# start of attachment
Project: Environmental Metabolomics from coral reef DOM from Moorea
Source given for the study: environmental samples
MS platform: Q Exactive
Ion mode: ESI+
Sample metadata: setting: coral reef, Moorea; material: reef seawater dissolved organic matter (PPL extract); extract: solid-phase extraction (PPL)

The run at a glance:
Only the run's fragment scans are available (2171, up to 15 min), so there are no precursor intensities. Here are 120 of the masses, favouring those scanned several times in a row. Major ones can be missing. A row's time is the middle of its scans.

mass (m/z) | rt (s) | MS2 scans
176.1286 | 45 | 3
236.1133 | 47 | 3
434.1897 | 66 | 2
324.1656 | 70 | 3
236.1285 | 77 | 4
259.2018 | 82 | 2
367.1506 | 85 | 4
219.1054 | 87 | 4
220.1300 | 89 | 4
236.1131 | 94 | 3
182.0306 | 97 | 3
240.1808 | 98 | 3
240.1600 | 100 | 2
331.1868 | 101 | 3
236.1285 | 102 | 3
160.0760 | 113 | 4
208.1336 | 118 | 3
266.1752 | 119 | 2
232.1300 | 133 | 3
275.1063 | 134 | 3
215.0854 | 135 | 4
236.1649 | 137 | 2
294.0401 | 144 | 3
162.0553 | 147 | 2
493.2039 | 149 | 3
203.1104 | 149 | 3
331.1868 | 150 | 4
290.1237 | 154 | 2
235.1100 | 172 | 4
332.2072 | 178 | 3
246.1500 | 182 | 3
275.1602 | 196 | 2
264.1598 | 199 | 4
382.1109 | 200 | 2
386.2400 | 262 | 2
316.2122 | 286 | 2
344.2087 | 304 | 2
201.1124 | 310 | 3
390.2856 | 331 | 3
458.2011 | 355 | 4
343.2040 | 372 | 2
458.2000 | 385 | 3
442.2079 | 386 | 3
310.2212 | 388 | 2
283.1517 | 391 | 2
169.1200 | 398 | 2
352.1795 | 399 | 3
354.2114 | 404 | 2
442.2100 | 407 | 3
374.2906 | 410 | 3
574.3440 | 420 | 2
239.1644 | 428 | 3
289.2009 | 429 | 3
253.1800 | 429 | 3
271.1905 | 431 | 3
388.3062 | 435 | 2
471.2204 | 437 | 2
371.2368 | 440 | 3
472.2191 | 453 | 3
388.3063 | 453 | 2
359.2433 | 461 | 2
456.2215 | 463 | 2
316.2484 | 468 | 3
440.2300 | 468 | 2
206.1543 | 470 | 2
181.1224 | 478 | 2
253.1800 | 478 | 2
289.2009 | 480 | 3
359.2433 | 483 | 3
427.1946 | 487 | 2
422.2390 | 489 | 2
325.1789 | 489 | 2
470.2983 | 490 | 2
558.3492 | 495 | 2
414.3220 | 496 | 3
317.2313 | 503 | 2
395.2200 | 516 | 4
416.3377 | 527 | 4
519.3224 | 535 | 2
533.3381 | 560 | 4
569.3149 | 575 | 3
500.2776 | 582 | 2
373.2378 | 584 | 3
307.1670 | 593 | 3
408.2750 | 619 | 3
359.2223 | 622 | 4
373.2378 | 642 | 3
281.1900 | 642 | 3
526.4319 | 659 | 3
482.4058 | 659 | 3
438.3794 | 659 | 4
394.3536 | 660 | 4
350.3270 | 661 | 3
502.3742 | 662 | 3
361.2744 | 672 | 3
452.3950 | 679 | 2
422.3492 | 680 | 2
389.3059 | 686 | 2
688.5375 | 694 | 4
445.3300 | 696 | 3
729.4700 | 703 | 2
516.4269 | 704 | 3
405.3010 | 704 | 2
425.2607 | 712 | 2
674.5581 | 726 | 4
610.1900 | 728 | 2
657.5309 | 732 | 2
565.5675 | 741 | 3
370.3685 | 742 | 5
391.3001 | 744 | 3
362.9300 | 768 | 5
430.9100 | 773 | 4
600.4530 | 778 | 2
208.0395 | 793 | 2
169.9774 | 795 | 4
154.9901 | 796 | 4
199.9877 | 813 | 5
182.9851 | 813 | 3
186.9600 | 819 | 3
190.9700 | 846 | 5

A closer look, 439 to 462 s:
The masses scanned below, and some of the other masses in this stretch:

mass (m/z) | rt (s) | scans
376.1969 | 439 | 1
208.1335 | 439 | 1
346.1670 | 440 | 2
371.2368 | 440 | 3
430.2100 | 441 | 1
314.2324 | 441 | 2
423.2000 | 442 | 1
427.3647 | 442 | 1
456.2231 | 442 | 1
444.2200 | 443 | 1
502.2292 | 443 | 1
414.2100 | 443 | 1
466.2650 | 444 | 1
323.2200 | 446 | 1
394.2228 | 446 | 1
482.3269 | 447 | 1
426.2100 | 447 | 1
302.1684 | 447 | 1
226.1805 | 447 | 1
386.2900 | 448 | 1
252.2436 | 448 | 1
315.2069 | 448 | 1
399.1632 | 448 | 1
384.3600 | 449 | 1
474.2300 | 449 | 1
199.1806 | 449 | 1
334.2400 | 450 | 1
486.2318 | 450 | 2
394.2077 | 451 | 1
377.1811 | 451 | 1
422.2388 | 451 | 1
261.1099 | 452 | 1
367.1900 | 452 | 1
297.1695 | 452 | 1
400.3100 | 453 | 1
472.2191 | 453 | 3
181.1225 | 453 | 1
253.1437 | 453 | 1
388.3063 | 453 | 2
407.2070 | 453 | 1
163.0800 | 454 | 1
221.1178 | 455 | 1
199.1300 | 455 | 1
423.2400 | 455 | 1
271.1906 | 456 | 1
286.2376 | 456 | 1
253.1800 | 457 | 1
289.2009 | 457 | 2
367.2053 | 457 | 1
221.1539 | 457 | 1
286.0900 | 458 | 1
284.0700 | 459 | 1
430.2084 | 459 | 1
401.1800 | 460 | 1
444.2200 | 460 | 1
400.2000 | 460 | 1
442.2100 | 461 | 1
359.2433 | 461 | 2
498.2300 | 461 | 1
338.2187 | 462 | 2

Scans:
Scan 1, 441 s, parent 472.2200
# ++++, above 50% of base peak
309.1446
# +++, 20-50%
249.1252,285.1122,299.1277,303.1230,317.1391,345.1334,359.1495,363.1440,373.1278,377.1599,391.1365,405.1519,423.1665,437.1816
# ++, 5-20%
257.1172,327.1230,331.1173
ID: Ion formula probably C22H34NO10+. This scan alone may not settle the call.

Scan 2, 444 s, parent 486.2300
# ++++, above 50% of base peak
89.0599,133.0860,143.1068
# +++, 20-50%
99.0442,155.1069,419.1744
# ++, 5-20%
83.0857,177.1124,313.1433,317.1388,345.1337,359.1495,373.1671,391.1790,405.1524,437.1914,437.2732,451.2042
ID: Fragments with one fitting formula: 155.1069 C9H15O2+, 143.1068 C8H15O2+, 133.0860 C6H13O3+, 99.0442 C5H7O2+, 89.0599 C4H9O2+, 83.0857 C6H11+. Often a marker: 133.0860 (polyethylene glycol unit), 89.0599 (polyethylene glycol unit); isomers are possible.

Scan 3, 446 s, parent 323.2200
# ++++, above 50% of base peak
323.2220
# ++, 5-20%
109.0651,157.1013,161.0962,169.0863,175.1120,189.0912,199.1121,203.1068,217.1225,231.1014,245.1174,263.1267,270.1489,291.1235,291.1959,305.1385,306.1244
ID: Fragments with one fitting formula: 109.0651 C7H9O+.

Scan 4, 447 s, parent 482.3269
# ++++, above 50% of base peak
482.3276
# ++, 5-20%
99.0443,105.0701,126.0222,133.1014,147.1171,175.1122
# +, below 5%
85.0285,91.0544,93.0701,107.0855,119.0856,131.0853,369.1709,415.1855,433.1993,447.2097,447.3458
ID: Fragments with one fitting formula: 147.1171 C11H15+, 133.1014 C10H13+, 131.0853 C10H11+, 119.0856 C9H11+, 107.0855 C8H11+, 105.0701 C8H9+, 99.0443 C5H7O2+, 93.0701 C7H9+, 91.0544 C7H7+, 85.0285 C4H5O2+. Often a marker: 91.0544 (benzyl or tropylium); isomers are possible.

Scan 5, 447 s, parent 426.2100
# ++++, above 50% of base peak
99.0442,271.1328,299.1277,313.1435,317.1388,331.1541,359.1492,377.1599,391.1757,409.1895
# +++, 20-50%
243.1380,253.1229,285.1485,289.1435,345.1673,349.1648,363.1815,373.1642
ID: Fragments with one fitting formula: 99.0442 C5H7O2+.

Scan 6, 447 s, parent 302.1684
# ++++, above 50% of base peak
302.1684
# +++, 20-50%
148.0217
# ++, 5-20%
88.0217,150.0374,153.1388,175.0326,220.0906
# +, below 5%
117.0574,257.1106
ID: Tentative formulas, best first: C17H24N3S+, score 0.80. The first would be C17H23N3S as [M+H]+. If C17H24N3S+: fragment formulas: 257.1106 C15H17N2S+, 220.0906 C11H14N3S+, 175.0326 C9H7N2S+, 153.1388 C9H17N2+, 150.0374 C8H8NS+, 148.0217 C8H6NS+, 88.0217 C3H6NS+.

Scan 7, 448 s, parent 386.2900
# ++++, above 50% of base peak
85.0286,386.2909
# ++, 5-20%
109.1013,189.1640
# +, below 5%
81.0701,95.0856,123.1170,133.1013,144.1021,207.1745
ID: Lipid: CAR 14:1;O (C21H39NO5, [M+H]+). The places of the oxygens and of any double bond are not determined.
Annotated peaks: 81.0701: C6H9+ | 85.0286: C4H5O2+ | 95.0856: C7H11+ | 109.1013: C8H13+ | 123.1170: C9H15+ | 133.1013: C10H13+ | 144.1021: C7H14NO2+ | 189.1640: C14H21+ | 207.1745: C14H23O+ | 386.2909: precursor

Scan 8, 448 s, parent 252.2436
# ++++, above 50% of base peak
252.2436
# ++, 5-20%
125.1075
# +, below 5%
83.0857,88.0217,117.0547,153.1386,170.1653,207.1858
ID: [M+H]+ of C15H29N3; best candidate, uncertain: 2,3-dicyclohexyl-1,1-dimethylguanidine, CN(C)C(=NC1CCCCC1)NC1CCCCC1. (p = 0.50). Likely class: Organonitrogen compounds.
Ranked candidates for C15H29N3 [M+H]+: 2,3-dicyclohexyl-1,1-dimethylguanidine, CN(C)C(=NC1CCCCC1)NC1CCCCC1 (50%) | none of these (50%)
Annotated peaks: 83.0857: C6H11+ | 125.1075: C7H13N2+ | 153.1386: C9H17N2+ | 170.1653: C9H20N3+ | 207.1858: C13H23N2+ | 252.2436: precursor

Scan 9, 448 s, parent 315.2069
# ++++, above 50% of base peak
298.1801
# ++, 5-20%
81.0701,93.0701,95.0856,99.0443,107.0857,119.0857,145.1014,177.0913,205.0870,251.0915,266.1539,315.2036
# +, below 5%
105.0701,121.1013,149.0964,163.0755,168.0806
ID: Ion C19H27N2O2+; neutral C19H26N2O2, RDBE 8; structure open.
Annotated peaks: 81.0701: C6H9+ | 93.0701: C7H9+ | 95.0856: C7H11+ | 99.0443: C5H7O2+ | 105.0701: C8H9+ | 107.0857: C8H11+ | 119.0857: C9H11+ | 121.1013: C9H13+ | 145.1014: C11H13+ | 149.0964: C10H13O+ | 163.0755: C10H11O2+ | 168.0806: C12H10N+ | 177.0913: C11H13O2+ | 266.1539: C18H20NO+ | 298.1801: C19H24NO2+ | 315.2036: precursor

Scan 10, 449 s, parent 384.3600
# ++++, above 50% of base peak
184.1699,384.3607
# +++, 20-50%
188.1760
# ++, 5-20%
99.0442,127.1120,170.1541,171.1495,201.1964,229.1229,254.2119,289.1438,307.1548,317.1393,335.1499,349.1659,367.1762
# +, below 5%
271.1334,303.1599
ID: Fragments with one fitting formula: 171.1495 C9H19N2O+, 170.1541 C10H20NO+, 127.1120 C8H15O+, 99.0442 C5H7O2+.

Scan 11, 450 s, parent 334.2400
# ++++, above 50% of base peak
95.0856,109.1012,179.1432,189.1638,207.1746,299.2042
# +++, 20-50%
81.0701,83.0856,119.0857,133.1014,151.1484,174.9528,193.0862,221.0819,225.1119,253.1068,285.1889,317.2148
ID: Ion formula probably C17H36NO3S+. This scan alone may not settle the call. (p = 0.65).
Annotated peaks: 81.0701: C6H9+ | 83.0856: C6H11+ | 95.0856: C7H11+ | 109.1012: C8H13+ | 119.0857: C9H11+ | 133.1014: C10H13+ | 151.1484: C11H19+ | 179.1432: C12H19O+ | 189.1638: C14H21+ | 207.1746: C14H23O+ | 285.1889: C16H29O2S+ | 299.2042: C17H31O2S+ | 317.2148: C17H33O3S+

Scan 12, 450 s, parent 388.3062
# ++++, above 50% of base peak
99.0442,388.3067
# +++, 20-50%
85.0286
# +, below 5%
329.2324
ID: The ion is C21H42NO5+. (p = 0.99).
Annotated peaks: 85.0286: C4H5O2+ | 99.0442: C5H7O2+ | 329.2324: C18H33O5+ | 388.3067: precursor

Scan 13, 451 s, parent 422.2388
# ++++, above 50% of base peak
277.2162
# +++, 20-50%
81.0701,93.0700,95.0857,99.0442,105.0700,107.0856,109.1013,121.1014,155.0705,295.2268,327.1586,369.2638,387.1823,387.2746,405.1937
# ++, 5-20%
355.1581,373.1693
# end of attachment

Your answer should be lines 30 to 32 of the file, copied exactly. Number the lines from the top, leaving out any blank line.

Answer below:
236.1649 | 137 | 2
294.0401 | 144 | 3
162.0553 | 147 | 2